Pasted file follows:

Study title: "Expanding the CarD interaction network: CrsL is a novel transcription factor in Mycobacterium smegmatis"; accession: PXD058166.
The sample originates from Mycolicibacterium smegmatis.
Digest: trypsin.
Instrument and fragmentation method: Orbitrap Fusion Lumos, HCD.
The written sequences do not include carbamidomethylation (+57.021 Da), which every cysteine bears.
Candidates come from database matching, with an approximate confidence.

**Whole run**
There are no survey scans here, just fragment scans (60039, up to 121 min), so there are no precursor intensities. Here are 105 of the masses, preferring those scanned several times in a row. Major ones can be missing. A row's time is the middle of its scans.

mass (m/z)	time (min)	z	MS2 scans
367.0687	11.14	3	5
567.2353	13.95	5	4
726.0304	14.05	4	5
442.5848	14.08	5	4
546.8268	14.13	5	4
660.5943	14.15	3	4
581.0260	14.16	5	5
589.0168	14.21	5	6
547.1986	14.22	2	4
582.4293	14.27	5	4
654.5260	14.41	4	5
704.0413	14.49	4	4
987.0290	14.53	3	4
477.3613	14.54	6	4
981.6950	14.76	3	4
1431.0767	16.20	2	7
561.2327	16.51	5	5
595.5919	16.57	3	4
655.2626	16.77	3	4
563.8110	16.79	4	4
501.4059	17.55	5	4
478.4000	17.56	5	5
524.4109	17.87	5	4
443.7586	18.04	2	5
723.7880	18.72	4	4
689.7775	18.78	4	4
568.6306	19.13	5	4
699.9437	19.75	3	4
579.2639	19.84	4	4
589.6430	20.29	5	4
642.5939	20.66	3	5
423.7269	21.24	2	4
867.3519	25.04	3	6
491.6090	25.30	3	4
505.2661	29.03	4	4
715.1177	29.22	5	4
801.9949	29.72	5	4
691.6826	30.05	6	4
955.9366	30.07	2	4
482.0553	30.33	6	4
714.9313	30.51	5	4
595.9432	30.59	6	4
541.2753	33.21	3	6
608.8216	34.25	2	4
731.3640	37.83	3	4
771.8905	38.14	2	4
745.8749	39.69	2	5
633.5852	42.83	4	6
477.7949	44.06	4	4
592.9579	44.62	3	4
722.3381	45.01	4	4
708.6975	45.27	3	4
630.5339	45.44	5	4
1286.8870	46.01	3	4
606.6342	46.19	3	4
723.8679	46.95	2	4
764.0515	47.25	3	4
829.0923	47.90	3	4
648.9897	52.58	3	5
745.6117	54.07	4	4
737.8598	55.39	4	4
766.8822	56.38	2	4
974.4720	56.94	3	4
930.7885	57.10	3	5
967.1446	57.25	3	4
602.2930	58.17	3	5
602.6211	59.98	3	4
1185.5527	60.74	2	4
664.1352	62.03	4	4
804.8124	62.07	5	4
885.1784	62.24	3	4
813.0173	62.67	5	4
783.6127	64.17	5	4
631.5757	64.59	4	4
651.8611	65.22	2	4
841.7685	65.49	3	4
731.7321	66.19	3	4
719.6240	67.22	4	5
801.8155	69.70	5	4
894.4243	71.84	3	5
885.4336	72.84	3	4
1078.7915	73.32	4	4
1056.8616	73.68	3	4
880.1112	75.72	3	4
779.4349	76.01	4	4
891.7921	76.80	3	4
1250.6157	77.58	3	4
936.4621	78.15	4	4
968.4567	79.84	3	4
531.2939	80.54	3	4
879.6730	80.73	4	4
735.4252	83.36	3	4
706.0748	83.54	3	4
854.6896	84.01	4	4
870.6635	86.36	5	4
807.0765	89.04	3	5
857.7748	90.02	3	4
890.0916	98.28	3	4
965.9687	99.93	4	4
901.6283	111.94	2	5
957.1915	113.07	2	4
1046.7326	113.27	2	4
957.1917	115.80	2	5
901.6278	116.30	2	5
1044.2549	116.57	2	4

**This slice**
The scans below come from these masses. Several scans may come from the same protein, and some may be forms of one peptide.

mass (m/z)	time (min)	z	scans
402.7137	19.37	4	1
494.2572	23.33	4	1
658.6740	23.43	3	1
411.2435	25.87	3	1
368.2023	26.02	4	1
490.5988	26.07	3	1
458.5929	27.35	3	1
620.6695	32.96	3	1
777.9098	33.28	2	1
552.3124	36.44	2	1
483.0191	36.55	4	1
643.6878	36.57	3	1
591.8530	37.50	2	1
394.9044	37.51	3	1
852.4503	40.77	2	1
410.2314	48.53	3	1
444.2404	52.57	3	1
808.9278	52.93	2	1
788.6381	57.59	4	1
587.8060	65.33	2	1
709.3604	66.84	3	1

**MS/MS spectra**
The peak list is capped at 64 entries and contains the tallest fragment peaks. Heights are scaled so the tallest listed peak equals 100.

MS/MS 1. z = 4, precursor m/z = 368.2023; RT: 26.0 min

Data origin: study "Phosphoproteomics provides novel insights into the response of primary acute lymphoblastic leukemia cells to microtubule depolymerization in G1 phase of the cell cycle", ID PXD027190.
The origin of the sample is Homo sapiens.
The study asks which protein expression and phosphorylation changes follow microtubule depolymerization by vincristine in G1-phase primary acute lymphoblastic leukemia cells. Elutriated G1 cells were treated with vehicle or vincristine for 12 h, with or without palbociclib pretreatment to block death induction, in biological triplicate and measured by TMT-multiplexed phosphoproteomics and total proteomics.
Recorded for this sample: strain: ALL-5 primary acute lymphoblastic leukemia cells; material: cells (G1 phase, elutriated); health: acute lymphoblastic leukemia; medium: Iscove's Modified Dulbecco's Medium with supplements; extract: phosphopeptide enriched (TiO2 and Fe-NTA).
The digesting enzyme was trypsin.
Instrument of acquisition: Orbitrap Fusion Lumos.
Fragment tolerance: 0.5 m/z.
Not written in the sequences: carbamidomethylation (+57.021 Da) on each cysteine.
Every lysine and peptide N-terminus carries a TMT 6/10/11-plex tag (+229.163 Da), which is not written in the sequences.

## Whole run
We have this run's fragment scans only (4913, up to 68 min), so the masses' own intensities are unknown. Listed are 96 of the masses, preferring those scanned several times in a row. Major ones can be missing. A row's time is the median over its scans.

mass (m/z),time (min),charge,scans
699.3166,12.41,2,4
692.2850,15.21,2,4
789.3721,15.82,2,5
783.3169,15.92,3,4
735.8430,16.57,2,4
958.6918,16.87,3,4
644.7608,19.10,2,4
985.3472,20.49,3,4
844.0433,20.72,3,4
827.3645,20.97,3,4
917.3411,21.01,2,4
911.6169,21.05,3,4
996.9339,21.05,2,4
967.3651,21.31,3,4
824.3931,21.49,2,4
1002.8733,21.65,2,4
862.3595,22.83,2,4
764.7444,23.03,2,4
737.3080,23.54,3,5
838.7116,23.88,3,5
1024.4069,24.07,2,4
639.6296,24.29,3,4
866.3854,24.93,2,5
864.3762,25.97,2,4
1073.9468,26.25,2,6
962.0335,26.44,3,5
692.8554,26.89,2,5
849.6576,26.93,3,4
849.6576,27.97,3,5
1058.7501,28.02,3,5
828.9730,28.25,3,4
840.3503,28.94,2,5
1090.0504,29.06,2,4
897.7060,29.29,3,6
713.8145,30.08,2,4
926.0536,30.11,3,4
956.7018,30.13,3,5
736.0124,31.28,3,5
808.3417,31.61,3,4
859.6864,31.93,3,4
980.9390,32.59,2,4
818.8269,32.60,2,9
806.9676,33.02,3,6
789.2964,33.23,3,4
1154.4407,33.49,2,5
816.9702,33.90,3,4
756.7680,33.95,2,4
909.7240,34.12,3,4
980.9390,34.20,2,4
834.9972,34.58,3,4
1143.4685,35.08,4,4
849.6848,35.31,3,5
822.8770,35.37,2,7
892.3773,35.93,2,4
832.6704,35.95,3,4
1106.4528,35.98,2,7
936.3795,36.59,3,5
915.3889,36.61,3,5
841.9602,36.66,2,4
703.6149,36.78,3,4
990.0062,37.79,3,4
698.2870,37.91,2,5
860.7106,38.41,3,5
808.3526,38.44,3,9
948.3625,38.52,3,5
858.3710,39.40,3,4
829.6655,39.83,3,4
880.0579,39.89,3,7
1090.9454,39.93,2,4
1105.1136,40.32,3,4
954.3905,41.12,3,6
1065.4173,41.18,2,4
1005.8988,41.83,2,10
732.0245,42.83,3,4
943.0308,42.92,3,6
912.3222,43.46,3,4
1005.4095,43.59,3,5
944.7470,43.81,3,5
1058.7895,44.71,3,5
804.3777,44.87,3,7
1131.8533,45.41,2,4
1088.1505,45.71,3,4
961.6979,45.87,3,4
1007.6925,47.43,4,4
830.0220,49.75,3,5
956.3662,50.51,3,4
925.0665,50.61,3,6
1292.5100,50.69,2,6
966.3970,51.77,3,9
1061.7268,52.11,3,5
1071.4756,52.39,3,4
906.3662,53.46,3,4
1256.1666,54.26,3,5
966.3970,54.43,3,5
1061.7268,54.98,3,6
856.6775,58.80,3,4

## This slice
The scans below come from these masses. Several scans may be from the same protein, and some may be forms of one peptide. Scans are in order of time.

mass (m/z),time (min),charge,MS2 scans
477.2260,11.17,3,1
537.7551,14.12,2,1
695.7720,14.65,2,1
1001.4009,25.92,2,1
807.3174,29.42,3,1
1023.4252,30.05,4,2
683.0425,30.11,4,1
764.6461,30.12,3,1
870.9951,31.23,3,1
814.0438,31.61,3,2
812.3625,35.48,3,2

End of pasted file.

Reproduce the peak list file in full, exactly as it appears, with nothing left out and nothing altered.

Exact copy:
Study title: "Expanding the CarD interaction network: CrsL is a novel transcription factor in Mycobacterium smegmatis"; accession: PXD058166.
The sample originates from Mycolicibacterium smegmatis.
Digest: trypsin.
Instrument and fragmentation method: Orbitrap Fusion Lumos, HCD.
The written sequences do not include carbamidomethylation (+57.021 Da), which every cysteine bears.
Candidates come from database matching, with an approximate confidence.

**Whole run**
There are no survey scans here, just fragment scans (60039, up to 121 min), so there are no precursor intensities. Here are 105 of the masses, preferring those scanned several times in a row. Major ones can be missing. A row's time is the middle of its scans.

mass (m/z)	time (min)	z	MS2 scans
367.0687	11.14	3	5
567.2353	13.95	5	4
726.0304	14.05	4	5
442.5848	14.08	5	4
546.8268	14.13	5	4
660.5943	14.15	3	4
581.0260	14.16	5	5
589.0168	14.21	5	6
547.1986	14.22	2	4
582.4293	14.27	5	4
654.5260	14.41	4	5
704.0413	14.49	4	4
987.0290	14.53	3	4
477.3613	14.54	6	4
981.6950	14.76	3	4
1431.0767	16.20	2	7
561.2327	16.51	5	5
595.5919	16.57	3	4
655.2626	16.77	3	4
563.8110	16.79	4	4
501.4059	17.55	5	4
478.4000	17.56	5	5
524.4109	17.87	5	4
443.7586	18.04	2	5
723.7880	18.72	4	4
689.7775	18.78	4	4
568.6306	19.13	5	4
699.9437	19.75	3	4
579.2639	19.84	4	4
589.6430	20.29	5	4
642.5939	20.66	3	5
423.7269	21.24	2	4
867.3519	25.04	3	6
491.6090	25.30	3	4
505.2661	29.03	4	4
715.1177	29.22	5	4
801.9949	29.72	5	4
691.6826	30.05	6	4
955.9366	30.07	2	4
482.0553	30.33	6	4
714.9313	30.51	5	4
595.9432	30.59	6	4
541.2753	33.21	3	6
608.8216	34.25	2	4
731.3640	37.83	3	4
771.8905	38.14	2	4
745.8749	39.69	2	5
633.5852	42.83	4	6
477.7949	44.06	4	4
592.9579	44.62	3	4
722.3381	45.01	4	4
708.6975	45.27	3	4
630.5339	45.44	5	4
1286.8870	46.01	3	4
606.6342	46.19	3	4
723.8679	46.95	2	4
764.0515	47.25	3	4
829.0923	47.90	3	4
648.9897	52.58	3	5
745.6117	54.07	4	4
737.8598	55.39	4	4
766.8822	56.38	2	4
974.4720	56.94	3	4
930.7885	57.10	3	5
967.1446	57.25	3	4
602.2930	58.17	3	5
602.6211	59.98	3	4
1185.5527	60.74	2	4
664.1352	62.03	4	4
804.8124	62.07	5	4
885.1784	62.24	3	4
813.0173	62.67	5	4
783.6127	64.17	5	4
631.5757	64.59	4	4
651.8611	65.22	2	4
841.7685	65.49	3	4
731.7321	66.19	3	4
719.6240	67.22	4	5
801.8155	69.70	5	4
894.4243	71.84	3	5
885.4336	72.84	3	4
1078.7915	73.32	4	4
1056.8616	73.68	3	4
880.1112	75.72	3	4
779.4349	76.01	4	4
891.7921	76.80	3	4
1250.6157	77.58	3	4
936.4621	78.15	4	4
968.4567	79.84	3	4
531.2939	80.54	3	4
879.6730	80.73	4	4
735.4252	83.36	3	4
706.0748	83.54	3	4
854.6896	84.01	4	4
870.6635	86.36	5	4
807.0765	89.04	3	5
857.7748	90.02	3	4
890.0916	98.28	3	4
965.9687	99.93	4	4
901.6283	111.94	2	5
957.1915	113.07	2	4
1046.7326	113.27	2	4
957.1917	115.80	2	5
901.6278	116.30	2	5
1044.2549	116.57	2	4

**This slice**
The scans below come from these masses. Several scans may come from the same protein, and some may be forms of one peptide.

mass (m/z)	time (min)	z	scans
402.7137	19.37	4	1
494.2572	23.33	4	1
658.6740	23.43	3	1
411.2435	25.87	3	1
368.2023	26.02	4	1
490.5988	26.07	3	1
458.5929	27.35	3	1
620.6695	32.96	3	1
777.9098	33.28	2	1
552.3124	36.44	2	1
483.0191	36.55	4	1
643.6878	36.57	3	1
591.8530	37.50	2	1
394.9044	37.51	3	1
852.4503	40.77	2	1
410.2314	48.53	3	1
444.2404	52.57	3	1
808.9278	52.93	2	1
788.6381	57.59	4	1
587.8060	65.33	2	1
709.3604	66.84	3	1

**MS/MS spectra**
The peak list is capped at 64 entries and contains the tallest fragment peaks. Heights are scaled so the tallest listed peak equals 100.

MS/MS 1. z = 4, precursor m/z = 368.2023; RT: 26.0 min

Data origin: study "Phosphoproteomics provides novel insights into the response of primary acute lymphoblastic leukemia cells to microtubule depolymerization in G1 phase of the cell cycle", ID PXD027190.
The origin of the sample is Homo sapiens.
The study asks which protein expression and phosphorylation changes follow microtubule depolymerization by vincristine in G1-phase primary acute lymphoblastic leukemia cells. Elutriated G1 cells were treated with vehicle or vincristine for 12 h, with or without palbociclib pretreatment to block death induction, in biological triplicate and measured by TMT-multiplexed phosphoproteomics and total proteomics.
Recorded for this sample: strain: ALL-5 primary acute lymphoblastic leukemia cells; material: cells (G1 phase, elutriated); health: acute lymphoblastic leukemia; medium: Iscove's Modified Dulbecco's Medium with supplements; extract: phosphopeptide enriched (TiO2 and Fe-NTA).
The digesting enzyme was trypsin.
Instrument of acquisition: Orbitrap Fusion Lumos.
Fragment tolerance: 0.5 m/z.
Not written in the sequences: carbamidomethylation (+57.021 Da) on each cysteine.
Every lysine and peptide N-terminus carries a TMT 6/10/11-plex tag (+229.163 Da), which is not written in the sequences.

## Whole run
We have this run's fragment scans only (4913, up to 68 min), so the masses' own intensities are unknown. Listed are 96 of the masses, preferring those scanned several times in a row. Major ones can be missing. A row's time is the median over its scans.

mass (m/z),time (min),charge,scans
699.3166,12.41,2,4
692.2850,15.21,2,4
789.3721,15.82,2,5
783.3169,15.92,3,4
735.8430,16.57,2,4
958.6918,16.87,3,4
644.7608,19.10,2,4
985.3472,20.49,3,4
844.0433,20.72,3,4
827.3645,20.97,3,4
917.3411,21.01,2,4
911.6169,21.05,3,4
996.9339,21.05,2,4
967.3651,21.31,3,4
824.3931,21.49,2,4
1002.8733,21.65,2,4
862.3595,22.83,2,4
764.7444,23.03,2,4
737.3080,23.54,3,5
838.7116,23.88,3,5
1024.4069,24.07,2,4
639.6296,24.29,3,4
866.3854,24.93,2,5
864.3762,25.97,2,4
1073.9468,26.25,2,6
962.0335,26.44,3,5
692.8554,26.89,2,5
849.6576,26.93,3,4
849.6576,27.97,3,5
1058.7501,28.02,3,5
828.9730,28.25,3,4
840.3503,28.94,2,5
1090.0504,29.06,2,4
897.7060,29.29,3,6
713.8145,30.08,2,4
926.0536,30.11,3,4
956.7018,30.13,3,5
736.0124,31.28,3,5
808.3417,31.61,3,4
859.6864,31.93,3,4
980.9390,32.59,2,4
818.8269,32.60,2,9
806.9676,33.02,3,6
789.2964,33.23,3,4
1154.4407,33.49,2,5
816.9702,33.90,3,4
756.7680,33.95,2,4
909.7240,34.12,3,4
980.9390,34.20,2,4
834.9972,34.58,3,4
1143.4685,35.08,4,4
849.6848,35.31,3,5
822.8770,35.37,2,7
892.3773,35.93,2,4
832.6704,35.95,3,4
1106.4528,35.98,2,7
936.3795,36.59,3,5
915.3889,36.61,3,5
841.9602,36.66,2,4
703.6149,36.78,3,4
990.0062,37.79,3,4
698.2870,37.91,2,5
860.7106,38.41,3,5
808.3526,38.44,3,9
948.3625,38.52,3,5
858.3710,39.40,3,4
829.6655,39.83,3,4
880.0579,39.89,3,7
1090.9454,39.93,2,4
1105.1136,40.32,3,4
954.3905,41.12,3,6
1065.4173,41.18,2,4
1005.8988,41.83,2,10
732.0245,42.83,3,4
943.0308,42.92,3,6
912.3222,43.46,3,4
1005.4095,43.59,3,5
944.7470,43.81,3,5
1058.7895,44.71,3,5
804.3777,44.87,3,7
1131.8533,45.41,2,4
1088.1505,45.71,3,4
961.6979,45.87,3,4
1007.6925,47.43,4,4
830.0220,49.75,3,5
956.3662,50.51,3,4
925.0665,50.61,3,6
1292.5100,50.69,2,6
966.3970,51.77,3,9
1061.7268,52.11,3,5
1071.4756,52.39,3,4
906.3662,53.46,3,4
1256.1666,54.26,3,5
966.3970,54.43,3,5
1061.7268,54.98,3,6
856.6775,58.80,3,4

## This slice
The scans below come from these masses. Several scans may be from the same protein, and some may be forms of one peptide. Scans are in order of time.

mass (m/z),time (min),charge,MS2 scans
477.2260,11.17,3,1
537.7551,14.12,2,1
695.7720,14.65,2,1
1001.4009,25.92,2,1
807.3174,29.42,3,1
1023.4252,30.05,4,2
683.0425,30.11,4,1
764.6461,30.12,3,1
870.9951,31.23,3,1
814.0438,31.61,3,2
812.3625,35.48,3,2